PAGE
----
Coathurst Pty Ltd v Dune Holdings Limited [2015] ATMO 115 (3 December 2015)

Suggesting that a party has manufactured evidence is a very serious allegation.

Section 253 of the New South Wales Crimes Act states that it is an offence to make a false document in that it relates to a person either creating a new forged document or forging details on an existing document with the intention to use it to obtain a financial advantage. The maximum penalty for making a false document is 10 years imprisonment. Coathurst Pty Ltd, one of the parties involved in this matter, is a New South Wales company and so New South Wales law would apply.

In 10 October 2013, fashion footwear and accessories retailer Dune Holdings Limited applied for the partial removal from the Australian Trade Mark Register of the trade mark described as the “Dunes Rash Pro logo”. It had been registered under class 25 (clothing surf wear, footwear head gear) by Coathurst Pty Ltd, with a priority date of 30 May 1996.

Click here to view image.

Dune Holdings Limited has pending applications for the trade marks DUNE and DUNE LONDON for classes of goods and services that are the same or at least similar to the class 25 goods covered by Coathurst Pty Ltd’s registration.

It is also worth noting that this is not the first time the two companies battled over the Dunespro trademark registration. Dune Holdings Limited made an unsuccessful attempt at removing the trade mark from the registry back in 2005.

Dune Holdings relied on the same ground that was unsuccessful in 2005, alleging that Coathurst Pty Ltd was unable to use the trade mark in Australia on relevant goods or services within the 3 years it was registered and a month before the non-use application was filed (s92 (4)(b) of the Trade Marks Act 1995).

Coathurst Pty Ltd has been continuously using the trade mark on its website during the relevant non-use period, along with its use on a broad range of goods that fall under class 25, which are sold by way of a retail store.

But the difference this time around is that Dune Holdings alleged that the evidence presented by Coathurst (demonstrating use of the trade mark during the relevant non-use period) was fabricated. The issue of the fabricated evidence, as well as other arguments debated during the hearing, are set out below.

1. The fin sock photograph

Below is a photograph, filed as evidence in this dispute, of a fin sock bearing the logo in dispute, with a notable dark area above where the logo is affixed.

Click here to view image.

Dune Holdings claimed that the dark area may be an obliteration over which the logo had been affixed in order to make it seem like the trade mark was used in relation to an article of footwear.

On the issue of the challenge to the probity of the evidence, the hearing officer noted, “The essence of the Applicant’s submission is that in the picture the darker area above the Trade Mark may be an obliteration over which the Trade Mark has been affixed in order to spuriously establish use in relation to an article of footwear.”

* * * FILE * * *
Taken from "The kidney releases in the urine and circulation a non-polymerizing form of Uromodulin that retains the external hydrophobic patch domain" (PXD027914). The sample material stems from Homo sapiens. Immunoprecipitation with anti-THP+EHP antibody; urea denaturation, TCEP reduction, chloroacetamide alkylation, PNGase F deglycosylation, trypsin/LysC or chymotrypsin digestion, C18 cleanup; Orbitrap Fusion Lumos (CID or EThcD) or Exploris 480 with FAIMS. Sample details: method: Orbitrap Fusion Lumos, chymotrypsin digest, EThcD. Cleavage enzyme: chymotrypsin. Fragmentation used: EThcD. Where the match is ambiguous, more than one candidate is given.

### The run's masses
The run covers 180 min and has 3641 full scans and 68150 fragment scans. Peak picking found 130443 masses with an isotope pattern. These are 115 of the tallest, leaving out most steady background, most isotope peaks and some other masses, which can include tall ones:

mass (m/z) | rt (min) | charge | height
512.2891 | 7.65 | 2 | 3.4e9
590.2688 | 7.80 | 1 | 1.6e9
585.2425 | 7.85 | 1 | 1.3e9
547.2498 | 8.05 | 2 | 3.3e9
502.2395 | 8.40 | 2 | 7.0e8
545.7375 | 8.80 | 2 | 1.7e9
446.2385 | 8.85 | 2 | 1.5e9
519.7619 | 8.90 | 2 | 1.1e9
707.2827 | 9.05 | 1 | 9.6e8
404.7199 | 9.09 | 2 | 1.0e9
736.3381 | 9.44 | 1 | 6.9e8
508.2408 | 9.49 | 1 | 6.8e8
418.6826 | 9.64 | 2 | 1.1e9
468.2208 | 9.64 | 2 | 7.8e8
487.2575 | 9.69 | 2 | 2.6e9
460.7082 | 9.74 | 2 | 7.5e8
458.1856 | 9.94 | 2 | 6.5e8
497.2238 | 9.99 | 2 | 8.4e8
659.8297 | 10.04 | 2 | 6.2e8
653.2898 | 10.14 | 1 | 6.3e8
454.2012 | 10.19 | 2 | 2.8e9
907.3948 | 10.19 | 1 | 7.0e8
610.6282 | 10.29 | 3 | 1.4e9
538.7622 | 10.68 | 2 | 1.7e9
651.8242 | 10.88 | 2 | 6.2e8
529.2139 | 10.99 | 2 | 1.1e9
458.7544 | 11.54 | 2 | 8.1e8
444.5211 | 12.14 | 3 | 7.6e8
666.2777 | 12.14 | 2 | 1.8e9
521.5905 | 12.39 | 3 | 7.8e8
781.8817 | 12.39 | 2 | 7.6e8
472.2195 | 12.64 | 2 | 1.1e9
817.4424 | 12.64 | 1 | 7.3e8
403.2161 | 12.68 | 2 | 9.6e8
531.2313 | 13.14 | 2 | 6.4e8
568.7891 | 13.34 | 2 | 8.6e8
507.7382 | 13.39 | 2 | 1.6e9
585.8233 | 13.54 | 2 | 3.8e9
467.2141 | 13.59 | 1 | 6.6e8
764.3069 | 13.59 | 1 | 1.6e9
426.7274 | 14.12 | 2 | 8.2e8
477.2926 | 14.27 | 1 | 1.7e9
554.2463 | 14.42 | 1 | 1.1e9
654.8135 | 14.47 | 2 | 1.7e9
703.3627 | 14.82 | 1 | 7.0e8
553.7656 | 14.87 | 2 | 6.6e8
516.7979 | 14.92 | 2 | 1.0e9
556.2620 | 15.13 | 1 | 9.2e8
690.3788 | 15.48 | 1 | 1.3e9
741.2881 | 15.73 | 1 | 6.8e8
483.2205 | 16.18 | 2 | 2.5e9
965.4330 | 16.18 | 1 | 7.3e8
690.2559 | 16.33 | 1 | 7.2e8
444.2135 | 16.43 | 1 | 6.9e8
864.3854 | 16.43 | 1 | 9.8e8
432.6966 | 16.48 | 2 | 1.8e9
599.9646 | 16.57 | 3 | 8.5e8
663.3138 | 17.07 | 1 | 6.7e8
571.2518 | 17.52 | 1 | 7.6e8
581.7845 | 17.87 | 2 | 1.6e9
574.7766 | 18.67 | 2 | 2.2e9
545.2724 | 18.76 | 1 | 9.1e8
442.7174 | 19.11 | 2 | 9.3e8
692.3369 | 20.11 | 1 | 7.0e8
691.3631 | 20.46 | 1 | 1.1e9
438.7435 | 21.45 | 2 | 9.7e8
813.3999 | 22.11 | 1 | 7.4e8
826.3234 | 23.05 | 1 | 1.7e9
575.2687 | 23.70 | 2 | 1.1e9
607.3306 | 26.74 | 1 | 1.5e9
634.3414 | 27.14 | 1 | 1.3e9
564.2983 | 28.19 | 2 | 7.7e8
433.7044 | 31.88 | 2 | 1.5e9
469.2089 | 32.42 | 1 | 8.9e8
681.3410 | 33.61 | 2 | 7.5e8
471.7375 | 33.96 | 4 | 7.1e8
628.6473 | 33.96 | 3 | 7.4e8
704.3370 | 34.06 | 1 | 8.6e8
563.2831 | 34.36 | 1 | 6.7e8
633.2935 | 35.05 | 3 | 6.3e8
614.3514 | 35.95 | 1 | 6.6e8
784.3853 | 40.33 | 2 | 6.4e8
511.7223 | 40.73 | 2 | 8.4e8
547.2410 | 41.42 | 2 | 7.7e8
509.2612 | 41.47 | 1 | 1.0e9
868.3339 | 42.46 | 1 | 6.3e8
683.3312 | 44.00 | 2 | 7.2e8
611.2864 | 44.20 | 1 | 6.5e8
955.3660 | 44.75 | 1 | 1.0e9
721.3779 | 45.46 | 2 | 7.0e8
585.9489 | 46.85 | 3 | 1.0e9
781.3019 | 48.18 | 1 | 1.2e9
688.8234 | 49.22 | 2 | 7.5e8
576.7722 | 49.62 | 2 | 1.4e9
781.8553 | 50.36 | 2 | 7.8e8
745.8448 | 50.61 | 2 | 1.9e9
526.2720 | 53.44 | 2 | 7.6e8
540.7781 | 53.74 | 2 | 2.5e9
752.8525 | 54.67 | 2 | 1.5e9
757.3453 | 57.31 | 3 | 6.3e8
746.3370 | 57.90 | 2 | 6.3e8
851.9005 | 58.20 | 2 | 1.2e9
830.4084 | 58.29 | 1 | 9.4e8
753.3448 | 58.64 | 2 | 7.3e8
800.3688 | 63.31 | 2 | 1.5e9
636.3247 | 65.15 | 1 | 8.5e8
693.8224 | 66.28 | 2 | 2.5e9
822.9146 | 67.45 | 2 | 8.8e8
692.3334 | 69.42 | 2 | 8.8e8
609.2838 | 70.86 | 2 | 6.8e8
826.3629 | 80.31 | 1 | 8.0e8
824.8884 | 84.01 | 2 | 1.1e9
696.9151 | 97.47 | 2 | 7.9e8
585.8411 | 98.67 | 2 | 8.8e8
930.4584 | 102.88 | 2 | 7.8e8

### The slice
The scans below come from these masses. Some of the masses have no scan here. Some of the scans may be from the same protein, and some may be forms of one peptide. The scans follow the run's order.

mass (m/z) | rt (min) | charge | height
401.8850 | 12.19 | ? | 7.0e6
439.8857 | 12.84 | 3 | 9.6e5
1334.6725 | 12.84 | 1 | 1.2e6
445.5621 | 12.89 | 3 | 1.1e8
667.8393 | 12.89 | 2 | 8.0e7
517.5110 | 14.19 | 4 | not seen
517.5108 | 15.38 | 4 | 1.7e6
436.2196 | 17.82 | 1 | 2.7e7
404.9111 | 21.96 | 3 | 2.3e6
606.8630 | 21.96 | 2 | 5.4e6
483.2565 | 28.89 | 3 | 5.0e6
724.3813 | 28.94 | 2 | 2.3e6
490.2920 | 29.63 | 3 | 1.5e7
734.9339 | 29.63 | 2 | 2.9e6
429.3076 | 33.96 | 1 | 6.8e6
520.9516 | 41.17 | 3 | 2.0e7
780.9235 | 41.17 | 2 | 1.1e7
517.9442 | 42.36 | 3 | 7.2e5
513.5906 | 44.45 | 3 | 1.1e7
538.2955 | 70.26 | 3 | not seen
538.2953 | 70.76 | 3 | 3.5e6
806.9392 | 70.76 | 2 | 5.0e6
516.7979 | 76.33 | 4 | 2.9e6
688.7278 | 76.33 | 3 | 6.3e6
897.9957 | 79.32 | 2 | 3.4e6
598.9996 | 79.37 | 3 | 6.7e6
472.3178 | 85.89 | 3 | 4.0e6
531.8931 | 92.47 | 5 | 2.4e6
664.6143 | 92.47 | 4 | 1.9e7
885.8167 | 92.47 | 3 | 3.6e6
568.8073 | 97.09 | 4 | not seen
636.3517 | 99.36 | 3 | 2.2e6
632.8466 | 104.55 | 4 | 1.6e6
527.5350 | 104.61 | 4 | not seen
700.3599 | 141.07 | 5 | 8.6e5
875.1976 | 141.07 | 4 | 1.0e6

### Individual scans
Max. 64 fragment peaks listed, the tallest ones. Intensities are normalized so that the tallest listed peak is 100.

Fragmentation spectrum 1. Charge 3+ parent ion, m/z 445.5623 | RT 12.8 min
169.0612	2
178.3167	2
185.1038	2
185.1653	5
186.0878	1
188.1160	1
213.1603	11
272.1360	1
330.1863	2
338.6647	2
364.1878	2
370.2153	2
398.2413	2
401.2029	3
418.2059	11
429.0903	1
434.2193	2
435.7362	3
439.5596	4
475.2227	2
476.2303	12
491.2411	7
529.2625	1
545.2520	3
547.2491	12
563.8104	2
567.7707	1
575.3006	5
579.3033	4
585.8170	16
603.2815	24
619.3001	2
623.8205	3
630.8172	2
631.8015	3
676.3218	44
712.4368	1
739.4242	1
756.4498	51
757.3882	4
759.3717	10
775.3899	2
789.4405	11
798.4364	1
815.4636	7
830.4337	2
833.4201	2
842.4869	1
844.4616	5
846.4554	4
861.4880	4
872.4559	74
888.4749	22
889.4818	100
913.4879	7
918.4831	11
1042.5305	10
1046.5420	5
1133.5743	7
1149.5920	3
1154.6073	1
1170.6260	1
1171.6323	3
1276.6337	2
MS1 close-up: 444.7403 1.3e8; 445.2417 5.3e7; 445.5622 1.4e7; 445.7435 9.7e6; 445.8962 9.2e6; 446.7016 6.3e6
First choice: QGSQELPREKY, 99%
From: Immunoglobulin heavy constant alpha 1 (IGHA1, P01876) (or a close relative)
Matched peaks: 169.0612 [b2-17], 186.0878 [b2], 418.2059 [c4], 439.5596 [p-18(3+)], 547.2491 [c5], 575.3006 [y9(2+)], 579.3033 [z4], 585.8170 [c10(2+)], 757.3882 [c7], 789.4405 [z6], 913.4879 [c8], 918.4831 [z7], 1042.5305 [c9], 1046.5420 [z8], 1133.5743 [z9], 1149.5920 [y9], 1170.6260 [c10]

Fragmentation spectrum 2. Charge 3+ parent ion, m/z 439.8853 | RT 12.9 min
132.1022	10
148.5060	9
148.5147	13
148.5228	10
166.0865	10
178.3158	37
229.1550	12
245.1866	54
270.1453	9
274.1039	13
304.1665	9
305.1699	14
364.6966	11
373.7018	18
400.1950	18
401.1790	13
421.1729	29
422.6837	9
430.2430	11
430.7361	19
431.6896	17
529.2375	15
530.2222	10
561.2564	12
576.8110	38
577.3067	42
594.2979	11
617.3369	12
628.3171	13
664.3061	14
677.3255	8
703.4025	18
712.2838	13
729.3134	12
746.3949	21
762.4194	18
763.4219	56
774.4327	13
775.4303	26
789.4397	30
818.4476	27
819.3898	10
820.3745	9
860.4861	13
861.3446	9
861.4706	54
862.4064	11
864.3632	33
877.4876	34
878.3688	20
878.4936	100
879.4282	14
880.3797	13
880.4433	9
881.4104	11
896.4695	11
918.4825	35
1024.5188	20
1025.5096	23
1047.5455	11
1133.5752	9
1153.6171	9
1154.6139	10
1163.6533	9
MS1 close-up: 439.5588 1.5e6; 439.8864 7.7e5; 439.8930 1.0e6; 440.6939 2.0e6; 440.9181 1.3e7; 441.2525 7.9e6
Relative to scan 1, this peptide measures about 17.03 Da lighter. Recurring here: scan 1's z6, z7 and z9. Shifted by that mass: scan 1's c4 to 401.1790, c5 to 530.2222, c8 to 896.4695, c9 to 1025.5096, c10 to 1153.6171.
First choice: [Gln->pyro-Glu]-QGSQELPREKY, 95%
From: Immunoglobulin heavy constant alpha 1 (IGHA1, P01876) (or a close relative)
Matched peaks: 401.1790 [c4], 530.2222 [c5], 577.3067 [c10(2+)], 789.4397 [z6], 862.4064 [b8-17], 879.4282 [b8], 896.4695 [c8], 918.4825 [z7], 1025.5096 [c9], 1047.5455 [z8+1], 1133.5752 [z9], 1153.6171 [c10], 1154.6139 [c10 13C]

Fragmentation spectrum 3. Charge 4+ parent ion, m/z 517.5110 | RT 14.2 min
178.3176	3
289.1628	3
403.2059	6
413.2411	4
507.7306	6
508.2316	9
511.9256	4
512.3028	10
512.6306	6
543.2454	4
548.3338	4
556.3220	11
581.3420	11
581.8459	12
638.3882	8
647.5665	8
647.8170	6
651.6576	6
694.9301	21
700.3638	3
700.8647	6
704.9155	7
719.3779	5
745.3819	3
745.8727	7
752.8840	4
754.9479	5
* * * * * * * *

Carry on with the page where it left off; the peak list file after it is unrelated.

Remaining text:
The hearing officer was unconvinced, pointing out that there are other explanations, such as:

  1. the dark area being a problem with the lighting, resulting in a darker area; or
  2. the article of footwear may just be one which had an existing generic sign that was removed to make way for the Dunes Rash Pro logo.

Curiously, no technical evidence was presented about the possible manipulation of this image. In January 2016 there were many media reports about how photographic company Nikon had given the first prize in a photography contest to a man named Chay Yu Wei, but that the winning photograph had clearly been manipulated. By changing the colour levels around an electronic version of the photograph, a faint white box was evident around part of the image, indicating that the photograph had been altered. Here is a photograph demonstrating the methodology used to ascertain that the winning image was faked:

Click here to view image.

Dune Holdings inexplicably did not provide evidence of this type which would have demonstrated conclusively any manipulation of the image of the fin sock.

2. A photograph of thongs

Also filed as evidence was a photograph of a pair of thong (“thongs” being the Australian term for “flip flops” as they are known in other parts of the world), bought from Coathurst’s store. This evidence was filed to demonstrate that showing that the Dunes Rash Pro logo as affixed to the goods appear on stickers that can be easily peeled off.

The hearing officer quite properly saw nothing suspicious about this, and pointed out other possible explanations, such as:

  1. the thongs being bought in bulk from a manufacturer without any trade mark affixed to them, which Coathurst had to do using the stickers; or
  2. Coathurst could have supplied stickers of the logo to the manufacturer so that it can be affixed during production.